# LeakWatch

## Example: Hitag-2 Stream Cipher Design Weaknesses

Hitag-2 is a stream cipher used in several commercial RFID tags, including those embedded in many contactless car keys. It is structurally similar to its predecessor, Crypto-1 (which we analyse in another example). Hitag-2 consists of a 48-bit linear feedback shift register (LFSR), whose initial state is a secret, and three Boolean functions f_{a}, f_{b} and f_{c} combined in such a way that they consume 20 tapped bits from the LFSR and produce 1 bit of output that is used to compute the cipher's keystream. Full details of the design of Hitag-2 can be found in [VGB12]; a diagrammatical overview was also published by the pseudonymous person who first reverse-engineered the cipher [W06].

Like Crypto-1, Hitag-2 is a proprietary cipher, and before it was reverse-engineered, its design was a secret; however, it is possible to learn information about its structure simply by loading different initial states into the LFSR and observing the output from the Boolean functions.

This example investigates how much information one learns about a particular bit of the LFSR's initial state by observing the output from f_{c}. It contains a Java reimplementation of the parts of Hitag-2 described above. An LFSR is created with a randomly-generated initial state, and the first bit of the output from f_{c} is computed. Another LFSR is created with the same initial state as before, but with the value of the bit at a specific index (specified as a command-line argument to the program) flipped with probability 0.5. The first bit of f_{c}'s output from this second cipher is then computed.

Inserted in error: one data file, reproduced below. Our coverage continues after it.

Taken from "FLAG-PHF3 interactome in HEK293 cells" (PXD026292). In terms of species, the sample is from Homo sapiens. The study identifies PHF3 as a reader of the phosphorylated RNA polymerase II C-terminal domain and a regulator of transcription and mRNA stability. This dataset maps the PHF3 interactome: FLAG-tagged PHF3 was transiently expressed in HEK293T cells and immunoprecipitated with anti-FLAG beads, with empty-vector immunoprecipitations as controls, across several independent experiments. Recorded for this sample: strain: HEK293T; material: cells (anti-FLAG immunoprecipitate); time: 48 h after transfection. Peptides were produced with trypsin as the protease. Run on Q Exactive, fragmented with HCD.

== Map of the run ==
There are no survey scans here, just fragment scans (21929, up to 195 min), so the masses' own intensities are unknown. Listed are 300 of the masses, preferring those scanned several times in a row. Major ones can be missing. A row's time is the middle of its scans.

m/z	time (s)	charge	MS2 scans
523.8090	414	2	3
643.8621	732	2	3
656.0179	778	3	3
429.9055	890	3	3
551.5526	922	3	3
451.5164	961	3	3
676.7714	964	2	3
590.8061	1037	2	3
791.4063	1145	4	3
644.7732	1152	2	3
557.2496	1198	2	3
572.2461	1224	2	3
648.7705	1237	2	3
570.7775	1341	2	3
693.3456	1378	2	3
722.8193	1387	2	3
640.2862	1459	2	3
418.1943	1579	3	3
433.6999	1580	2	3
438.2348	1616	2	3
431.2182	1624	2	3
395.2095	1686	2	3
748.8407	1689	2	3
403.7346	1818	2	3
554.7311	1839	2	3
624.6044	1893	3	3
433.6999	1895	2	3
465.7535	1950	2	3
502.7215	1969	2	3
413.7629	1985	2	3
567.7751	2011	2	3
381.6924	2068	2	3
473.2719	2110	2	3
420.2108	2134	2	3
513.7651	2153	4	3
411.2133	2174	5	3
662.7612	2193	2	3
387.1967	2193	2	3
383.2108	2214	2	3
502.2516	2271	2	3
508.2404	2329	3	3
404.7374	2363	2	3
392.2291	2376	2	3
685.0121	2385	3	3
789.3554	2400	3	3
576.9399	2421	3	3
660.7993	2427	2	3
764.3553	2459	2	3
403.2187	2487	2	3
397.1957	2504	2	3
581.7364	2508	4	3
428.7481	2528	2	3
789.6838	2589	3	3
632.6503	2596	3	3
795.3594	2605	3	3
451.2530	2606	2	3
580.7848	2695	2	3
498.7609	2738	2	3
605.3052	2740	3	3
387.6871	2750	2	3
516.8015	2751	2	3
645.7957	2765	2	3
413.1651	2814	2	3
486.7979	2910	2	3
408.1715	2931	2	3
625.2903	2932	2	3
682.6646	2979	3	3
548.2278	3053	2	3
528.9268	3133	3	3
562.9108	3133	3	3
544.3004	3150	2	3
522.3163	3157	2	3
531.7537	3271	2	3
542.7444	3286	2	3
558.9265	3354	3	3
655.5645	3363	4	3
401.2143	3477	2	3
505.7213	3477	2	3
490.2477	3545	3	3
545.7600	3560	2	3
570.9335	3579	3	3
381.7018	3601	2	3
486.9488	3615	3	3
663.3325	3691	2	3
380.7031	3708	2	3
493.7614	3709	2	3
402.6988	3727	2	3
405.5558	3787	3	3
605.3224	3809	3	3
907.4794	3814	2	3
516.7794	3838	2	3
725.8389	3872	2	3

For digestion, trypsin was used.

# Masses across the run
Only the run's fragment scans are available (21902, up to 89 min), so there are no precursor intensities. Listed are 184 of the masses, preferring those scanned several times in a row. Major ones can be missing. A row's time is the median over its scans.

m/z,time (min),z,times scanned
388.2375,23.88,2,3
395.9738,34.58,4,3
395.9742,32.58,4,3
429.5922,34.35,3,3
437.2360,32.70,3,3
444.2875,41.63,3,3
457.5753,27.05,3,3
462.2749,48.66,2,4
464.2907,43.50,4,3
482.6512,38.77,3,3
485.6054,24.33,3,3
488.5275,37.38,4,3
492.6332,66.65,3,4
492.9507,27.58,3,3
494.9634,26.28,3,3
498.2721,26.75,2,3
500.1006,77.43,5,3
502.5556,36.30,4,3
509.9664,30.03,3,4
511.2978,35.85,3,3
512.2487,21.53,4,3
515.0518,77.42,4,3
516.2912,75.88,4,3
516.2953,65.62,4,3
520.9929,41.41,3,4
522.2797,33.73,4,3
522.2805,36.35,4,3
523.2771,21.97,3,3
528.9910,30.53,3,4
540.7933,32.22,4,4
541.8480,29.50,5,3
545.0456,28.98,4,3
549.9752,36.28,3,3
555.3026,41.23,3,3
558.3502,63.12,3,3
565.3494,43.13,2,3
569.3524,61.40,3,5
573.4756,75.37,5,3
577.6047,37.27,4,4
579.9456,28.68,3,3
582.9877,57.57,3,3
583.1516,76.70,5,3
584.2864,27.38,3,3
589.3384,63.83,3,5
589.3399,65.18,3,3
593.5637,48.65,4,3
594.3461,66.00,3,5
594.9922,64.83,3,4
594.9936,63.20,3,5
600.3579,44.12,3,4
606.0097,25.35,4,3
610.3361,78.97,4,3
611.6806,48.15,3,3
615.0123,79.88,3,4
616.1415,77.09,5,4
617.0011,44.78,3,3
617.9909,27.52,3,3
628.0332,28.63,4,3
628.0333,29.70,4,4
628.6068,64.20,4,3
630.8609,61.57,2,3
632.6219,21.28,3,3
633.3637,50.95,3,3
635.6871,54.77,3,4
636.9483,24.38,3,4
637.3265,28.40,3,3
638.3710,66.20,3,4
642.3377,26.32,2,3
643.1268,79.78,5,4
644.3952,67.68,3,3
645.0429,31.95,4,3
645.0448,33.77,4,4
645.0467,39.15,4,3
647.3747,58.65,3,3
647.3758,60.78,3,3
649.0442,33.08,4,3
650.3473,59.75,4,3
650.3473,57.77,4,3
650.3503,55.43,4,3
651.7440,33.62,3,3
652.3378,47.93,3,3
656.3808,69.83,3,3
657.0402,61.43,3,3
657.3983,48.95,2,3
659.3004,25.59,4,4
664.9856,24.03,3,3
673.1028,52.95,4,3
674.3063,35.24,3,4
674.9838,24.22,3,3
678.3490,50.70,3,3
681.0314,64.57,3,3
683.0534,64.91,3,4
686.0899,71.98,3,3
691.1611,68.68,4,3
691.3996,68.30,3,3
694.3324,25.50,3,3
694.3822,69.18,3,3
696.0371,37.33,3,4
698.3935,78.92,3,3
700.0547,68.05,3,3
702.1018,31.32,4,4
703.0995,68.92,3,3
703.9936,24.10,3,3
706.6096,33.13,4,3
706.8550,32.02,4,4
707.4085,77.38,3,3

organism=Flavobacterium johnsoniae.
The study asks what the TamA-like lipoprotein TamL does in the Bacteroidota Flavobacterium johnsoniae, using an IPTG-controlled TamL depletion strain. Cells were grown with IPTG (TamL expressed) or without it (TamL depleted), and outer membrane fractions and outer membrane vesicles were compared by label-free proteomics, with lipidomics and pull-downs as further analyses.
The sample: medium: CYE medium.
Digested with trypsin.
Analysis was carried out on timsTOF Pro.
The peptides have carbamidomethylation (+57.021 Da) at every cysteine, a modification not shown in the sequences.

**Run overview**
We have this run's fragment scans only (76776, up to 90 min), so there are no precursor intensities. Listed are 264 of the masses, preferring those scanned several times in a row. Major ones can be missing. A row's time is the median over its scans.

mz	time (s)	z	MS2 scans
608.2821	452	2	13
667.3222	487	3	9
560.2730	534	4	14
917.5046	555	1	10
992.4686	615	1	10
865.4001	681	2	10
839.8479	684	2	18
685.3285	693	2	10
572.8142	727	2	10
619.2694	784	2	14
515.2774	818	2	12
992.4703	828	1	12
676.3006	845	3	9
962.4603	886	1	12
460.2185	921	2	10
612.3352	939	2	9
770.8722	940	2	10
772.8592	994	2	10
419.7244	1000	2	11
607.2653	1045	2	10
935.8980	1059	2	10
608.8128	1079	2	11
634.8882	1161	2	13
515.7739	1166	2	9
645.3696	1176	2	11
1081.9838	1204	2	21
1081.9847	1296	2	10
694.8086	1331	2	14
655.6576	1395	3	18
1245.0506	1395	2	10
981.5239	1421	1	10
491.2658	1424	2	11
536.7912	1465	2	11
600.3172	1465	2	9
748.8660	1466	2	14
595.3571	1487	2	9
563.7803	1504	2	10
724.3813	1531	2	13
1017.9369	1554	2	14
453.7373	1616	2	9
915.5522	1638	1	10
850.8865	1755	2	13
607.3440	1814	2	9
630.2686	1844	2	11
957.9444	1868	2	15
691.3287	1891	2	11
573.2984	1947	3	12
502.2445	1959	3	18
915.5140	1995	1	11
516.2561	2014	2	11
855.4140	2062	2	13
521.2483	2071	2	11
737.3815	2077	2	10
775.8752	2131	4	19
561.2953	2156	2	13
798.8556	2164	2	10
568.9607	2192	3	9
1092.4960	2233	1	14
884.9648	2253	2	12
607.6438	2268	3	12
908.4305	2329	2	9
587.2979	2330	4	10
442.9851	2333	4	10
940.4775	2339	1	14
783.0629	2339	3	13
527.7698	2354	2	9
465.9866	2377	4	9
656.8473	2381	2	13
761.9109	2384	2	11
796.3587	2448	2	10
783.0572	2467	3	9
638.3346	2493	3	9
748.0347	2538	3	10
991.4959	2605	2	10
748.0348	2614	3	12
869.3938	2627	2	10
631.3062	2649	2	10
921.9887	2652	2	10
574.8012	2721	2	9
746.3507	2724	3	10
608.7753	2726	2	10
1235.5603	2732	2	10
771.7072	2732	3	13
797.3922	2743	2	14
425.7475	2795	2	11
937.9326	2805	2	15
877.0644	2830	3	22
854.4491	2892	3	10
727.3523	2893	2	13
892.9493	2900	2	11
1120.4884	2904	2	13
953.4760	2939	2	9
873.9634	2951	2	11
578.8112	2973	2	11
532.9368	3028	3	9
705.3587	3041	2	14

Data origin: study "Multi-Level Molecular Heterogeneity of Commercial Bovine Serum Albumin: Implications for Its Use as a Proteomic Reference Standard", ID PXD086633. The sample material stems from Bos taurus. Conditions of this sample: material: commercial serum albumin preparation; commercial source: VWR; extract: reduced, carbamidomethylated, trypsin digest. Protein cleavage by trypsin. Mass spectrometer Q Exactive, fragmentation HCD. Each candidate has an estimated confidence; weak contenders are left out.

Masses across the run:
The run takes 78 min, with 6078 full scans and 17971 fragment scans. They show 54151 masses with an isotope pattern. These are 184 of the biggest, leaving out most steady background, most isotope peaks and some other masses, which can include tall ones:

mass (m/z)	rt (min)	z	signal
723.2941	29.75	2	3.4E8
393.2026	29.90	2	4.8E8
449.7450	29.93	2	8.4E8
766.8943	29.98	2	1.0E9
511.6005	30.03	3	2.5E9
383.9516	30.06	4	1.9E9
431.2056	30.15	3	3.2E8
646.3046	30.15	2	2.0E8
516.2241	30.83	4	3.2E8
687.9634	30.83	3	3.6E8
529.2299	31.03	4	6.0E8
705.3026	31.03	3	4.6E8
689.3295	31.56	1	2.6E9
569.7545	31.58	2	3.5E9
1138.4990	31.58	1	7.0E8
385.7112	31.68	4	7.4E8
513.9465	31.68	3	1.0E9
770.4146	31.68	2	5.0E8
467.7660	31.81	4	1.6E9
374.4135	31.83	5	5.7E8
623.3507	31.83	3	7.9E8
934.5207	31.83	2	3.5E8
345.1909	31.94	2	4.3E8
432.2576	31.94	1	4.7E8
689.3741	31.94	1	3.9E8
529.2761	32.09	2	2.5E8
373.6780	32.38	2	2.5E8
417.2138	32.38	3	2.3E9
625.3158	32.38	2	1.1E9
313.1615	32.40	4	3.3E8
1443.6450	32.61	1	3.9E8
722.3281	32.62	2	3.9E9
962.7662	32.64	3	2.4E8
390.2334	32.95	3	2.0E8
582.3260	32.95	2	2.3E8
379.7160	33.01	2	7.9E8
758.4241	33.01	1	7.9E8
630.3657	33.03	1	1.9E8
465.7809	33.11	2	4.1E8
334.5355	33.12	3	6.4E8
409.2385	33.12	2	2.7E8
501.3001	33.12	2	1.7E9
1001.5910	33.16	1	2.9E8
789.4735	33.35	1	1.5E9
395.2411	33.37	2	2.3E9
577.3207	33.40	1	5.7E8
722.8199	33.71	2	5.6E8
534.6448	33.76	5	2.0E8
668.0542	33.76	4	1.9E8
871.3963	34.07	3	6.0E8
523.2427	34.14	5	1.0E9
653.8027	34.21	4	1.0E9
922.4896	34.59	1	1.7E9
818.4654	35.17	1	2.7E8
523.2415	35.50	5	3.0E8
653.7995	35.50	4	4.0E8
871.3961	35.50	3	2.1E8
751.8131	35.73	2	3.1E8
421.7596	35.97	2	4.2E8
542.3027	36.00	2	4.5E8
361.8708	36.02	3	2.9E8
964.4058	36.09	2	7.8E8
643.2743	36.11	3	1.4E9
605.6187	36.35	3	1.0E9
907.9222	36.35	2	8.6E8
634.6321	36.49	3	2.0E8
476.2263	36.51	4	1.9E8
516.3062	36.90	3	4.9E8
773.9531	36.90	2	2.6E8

By executing LeakWatch 48 times and changing the index of the bit that might be flipped on each execution, we learn which indices of the LFSR are tapped and passed as input to the Boolean functions. The graph below shows each of the indices of the LFSR state on the x-axis, and the amount of information shared between that bit being flipped and both outputs from f_{c} on the y-axis; informally, this can be seen as the "effect" the bit at each index has on the cipher's keystream. (Points that fall below the dashed green line are within the bounds for representing zero leakage; there is therefore no evidence of an information leak occurring for these indices.)

As in the Crypto-1 example, by reading off the indices on the x-axis where an information leak *is* detected (i.e., those whose points fall *above* the dashed green line — 2, 3, 5, 6, 8, etc), we recover the polynomial used by Hitag-2's 48-bit LFSR; that is, we learn which bits are tapped to produce the cipher's keystream.

### References

- [GvVW09] Roel Verdult, Flavio D. Garcia and Josep Balasch. "Gone in 360 Seconds: Hijacking with Hitag2". 30th IEEE Symposium on Security and Privacy. 2009.
- [W06] I. C. Wiener. "Software optimized 48-bit Philips/NXP Mifare Hitag2 PCF7936/46/47/52 stream cipher algorithm". 2006-7.